Errity: How will the new combined World GT regulations (performance-balanced GT1, GT2 and GT3 cars racing together) affect you and your team in 2012?
Leinders: “We don’t get any support from Ford itself, contrary to some other teams who get some support from the relevant manufacturer, or at least a tuner who is very closely linked to the manufacturer. But MATECH developed the Ford independently, so even when they were still around, it was already difficult, and now they’re gone, it has made matters even worse. This is a big handicap for us, so in the future I would say we would be looking at maybe changing brands. We are open to talking with other manufacturers to see if we can run another car. I think the potential of the Ford is there, there is the possibility to do something with it, but I think we’ve done as much as we can do without more support, so we need a change, some fresh air.”

 

Errity: You serve as the GT1 World Championship teams’ representative on the FIA’s GT Commission. What is the feeling amongst the teams about the new World GT regulations?
Leinders: “We had a GT Commission meeting a little over a month ago, where Ratel proposed these new rules and all the members of the GT Commission were agreed on them, so that was good. I think in principle everybody wants this championship to go forward, and for that we need some different rules, because if the rules had stayed as they were, then there wouldn’t be any championship next year, so I’d have to say it’s good that we changed them and hopefully it will work out.”

 

Errity: Talk us through your preparations for Le Mans in the Aston Martin…
Leinders: “It has been quite good, but it has also all been very last minute for us, because we were called in only eight weeks ago to run the car. We had never seen the car before and it was in a really bad state when we got it – it was ready for a museum, not ready to race, so we had to rebuild it to do the Le Mans test day. But there was still a big fuel leak from the fuel cell, so I didn’t drive that day and we rebuilt the car again before doing a shakedown last week, which was my first time driving a prototype! It went quite well. It’s nice to drive, as I’ve done all my career in single-seaters, bar the last four or five years in GTs, and this Aston is close to what I’ve been used to in the past. I felt at ease with it straight away, but okay, Le Mans is Le Mans, these cars are quite fast and Le Mans is tricky, in the dry or the wet, so it’s never an easy race, but I definitely felt relatively comfortable in the car for first time and we’re confident going into the race.”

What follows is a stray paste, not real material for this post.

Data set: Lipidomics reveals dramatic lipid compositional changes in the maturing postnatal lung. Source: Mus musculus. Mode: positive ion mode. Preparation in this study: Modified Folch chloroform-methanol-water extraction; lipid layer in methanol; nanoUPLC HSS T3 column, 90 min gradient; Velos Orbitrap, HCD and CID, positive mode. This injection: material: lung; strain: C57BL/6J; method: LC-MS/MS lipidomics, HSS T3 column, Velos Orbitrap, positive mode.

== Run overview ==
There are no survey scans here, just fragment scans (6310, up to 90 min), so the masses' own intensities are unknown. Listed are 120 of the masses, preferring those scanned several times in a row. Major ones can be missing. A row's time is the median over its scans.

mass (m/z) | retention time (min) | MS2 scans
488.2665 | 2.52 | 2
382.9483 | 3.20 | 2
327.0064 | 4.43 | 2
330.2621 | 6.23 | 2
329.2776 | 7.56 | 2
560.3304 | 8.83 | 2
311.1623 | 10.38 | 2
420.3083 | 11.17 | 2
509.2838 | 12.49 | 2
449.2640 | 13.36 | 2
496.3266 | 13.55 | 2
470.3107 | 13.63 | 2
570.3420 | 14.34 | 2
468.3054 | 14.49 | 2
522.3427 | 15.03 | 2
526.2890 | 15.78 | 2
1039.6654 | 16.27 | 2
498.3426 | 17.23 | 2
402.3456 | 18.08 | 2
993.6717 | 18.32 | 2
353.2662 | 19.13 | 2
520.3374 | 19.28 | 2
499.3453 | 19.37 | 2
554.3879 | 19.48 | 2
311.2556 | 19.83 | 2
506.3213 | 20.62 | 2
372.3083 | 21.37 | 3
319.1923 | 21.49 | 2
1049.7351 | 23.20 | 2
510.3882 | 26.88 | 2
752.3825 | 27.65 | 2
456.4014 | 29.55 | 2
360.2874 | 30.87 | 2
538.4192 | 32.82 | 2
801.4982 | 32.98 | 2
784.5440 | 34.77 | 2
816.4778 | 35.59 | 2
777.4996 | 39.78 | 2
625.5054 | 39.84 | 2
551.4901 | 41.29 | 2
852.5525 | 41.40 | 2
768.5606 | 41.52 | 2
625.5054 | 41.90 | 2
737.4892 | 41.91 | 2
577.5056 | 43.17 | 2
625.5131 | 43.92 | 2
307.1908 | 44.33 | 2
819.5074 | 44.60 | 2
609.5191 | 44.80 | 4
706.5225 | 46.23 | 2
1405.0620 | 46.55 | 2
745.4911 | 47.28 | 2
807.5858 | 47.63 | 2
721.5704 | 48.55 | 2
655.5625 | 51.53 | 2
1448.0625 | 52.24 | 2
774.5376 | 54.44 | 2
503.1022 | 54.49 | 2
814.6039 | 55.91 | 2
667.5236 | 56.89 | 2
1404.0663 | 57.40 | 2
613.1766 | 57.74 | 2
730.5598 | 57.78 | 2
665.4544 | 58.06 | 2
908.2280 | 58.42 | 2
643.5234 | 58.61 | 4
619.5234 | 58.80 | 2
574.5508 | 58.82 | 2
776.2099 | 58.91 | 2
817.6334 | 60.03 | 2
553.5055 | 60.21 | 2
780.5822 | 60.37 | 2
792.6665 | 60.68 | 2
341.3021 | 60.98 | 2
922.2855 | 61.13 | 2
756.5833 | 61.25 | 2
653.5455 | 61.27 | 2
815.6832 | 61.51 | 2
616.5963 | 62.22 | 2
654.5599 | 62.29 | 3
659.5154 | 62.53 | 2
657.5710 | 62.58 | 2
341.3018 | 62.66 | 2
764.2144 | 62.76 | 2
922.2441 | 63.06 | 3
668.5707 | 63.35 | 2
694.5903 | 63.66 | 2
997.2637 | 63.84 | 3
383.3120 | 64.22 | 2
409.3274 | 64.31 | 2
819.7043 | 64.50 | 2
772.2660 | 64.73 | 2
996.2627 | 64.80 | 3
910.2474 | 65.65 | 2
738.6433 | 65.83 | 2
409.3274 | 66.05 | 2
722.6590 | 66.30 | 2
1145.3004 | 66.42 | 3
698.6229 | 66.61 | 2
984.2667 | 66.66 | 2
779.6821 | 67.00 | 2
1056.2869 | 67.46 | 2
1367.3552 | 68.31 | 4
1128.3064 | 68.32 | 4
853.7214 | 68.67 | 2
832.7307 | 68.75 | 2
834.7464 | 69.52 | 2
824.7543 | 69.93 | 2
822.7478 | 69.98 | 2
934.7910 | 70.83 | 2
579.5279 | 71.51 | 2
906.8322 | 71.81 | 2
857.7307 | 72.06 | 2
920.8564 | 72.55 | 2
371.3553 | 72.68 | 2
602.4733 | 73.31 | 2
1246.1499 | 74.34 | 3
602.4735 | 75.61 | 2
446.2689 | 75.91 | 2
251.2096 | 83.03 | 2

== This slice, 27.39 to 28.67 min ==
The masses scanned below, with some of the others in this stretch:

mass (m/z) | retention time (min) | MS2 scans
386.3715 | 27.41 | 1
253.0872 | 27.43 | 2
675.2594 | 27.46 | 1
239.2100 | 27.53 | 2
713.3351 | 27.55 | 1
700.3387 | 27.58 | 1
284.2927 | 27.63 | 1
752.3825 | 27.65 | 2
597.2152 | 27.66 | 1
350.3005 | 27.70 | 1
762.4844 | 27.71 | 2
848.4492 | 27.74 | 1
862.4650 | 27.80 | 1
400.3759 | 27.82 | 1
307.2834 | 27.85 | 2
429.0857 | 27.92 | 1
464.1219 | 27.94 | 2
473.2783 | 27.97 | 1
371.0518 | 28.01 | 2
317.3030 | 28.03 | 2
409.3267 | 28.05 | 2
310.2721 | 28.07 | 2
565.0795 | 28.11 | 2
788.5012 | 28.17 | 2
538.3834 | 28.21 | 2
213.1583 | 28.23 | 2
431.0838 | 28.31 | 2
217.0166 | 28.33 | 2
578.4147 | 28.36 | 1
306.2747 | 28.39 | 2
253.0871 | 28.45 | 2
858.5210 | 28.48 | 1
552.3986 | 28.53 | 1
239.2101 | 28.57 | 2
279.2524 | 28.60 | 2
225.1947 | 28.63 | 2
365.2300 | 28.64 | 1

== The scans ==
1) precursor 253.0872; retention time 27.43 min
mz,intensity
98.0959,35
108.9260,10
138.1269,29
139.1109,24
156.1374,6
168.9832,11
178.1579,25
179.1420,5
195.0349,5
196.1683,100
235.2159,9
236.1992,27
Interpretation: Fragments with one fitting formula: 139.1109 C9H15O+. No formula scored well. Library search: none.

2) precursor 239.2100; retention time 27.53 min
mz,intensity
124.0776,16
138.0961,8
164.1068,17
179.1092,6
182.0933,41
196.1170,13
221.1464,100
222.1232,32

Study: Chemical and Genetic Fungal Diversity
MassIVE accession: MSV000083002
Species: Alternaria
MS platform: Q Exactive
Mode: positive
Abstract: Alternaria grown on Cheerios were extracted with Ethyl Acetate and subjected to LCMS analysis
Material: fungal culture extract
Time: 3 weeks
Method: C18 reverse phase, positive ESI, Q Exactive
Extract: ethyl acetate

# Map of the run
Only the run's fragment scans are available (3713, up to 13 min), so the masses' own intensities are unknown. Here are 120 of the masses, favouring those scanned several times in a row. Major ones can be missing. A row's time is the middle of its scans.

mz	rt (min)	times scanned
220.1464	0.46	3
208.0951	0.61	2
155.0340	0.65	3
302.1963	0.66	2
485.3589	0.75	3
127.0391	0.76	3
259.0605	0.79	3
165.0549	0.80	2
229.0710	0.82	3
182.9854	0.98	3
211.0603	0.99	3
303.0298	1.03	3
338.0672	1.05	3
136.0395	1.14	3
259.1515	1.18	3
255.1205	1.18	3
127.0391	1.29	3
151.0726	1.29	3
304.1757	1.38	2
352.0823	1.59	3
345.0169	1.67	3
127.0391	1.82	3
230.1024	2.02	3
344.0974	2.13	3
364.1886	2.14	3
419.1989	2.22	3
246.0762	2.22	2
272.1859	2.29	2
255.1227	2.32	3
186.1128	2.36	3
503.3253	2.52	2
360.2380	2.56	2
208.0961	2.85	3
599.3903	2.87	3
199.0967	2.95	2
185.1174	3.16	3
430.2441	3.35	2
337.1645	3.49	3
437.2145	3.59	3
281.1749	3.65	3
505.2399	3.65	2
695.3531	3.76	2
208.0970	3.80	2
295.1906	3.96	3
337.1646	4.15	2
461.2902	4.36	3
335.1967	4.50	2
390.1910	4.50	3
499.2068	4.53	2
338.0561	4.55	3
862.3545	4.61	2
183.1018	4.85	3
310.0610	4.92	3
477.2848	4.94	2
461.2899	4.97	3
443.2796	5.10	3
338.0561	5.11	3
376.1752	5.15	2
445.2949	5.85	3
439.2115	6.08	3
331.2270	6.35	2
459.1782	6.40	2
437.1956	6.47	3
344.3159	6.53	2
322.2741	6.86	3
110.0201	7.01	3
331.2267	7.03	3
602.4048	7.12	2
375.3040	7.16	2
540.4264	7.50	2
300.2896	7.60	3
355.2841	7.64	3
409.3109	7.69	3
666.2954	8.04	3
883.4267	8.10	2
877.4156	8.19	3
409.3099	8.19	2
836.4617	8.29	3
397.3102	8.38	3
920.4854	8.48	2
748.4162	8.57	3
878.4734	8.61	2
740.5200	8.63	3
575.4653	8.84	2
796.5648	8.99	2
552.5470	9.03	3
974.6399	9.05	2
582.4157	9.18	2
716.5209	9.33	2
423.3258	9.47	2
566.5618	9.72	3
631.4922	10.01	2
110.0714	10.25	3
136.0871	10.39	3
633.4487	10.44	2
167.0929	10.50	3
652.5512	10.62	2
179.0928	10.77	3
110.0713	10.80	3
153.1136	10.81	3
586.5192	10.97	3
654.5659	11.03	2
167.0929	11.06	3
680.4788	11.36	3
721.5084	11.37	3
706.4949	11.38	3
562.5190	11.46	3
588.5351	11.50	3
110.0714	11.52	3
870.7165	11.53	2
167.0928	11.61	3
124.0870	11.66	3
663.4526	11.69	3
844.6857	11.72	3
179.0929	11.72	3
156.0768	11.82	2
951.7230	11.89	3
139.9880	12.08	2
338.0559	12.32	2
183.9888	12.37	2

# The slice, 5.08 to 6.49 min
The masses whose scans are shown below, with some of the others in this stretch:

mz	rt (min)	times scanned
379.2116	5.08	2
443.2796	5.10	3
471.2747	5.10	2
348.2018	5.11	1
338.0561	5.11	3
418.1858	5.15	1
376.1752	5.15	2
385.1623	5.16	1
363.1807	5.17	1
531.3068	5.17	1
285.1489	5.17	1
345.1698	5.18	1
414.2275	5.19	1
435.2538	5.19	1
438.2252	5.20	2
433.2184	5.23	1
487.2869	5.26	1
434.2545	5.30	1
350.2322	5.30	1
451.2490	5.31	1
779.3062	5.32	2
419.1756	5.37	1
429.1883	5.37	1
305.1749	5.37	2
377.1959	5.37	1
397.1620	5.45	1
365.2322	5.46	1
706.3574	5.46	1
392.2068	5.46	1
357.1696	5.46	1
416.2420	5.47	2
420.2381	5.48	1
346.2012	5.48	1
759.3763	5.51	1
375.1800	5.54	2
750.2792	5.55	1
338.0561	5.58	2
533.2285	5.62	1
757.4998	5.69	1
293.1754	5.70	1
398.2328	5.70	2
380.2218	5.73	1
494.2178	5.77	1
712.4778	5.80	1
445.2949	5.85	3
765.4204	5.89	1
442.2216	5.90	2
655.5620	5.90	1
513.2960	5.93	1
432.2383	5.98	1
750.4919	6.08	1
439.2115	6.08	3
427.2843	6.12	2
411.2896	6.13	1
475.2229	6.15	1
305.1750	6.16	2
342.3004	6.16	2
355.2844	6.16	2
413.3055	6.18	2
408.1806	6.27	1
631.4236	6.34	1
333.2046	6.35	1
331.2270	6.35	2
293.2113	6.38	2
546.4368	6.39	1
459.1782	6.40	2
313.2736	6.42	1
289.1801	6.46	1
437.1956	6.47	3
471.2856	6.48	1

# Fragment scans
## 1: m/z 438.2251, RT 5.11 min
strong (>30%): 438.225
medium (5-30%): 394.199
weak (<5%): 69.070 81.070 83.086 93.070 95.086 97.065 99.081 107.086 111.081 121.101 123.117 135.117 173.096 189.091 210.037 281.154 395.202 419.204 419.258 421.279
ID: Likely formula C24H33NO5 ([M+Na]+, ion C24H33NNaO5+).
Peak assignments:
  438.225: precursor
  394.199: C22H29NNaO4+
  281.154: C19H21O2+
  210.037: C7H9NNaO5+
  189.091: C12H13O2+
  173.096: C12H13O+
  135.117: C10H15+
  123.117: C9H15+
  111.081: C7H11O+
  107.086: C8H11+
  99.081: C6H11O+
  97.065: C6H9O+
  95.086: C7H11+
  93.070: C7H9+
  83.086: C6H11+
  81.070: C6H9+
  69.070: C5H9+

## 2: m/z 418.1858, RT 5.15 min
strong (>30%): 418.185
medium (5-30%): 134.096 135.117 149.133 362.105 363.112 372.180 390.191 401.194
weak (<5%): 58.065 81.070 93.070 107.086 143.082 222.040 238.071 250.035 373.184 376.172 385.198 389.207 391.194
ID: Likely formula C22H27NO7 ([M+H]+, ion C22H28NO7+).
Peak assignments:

Errity: And how did you and Marc VDS Racing come to be involved in running the car?
Leinders: “Well, during last year I learned that Orbello, who are Vanina Ickx’s sponsors and the owners of the car, were parting company with the Signature team, so I saw Vanina last year and proposed maybe running it, but at that point I didn’t commit to anything, as we had so many other projects, but it was in our minds all the same. So when Kronos Racing saw that it would be difficult to run the car, especially when combined with their big commitments in the Intercontinental Rally Championship, Vanina called me the Monday before Zolder, and there was a meeting the next day with Mr Van Der Straten of Marc VDS. The deal was done in an hour.”

 

Thanks to Ian Wheeler of Marc VDS Racing for arranging this interview
All images: Ed Fahey
« SCI Interview: Nissan's All-Rounders | Main | Beginnings And Endings »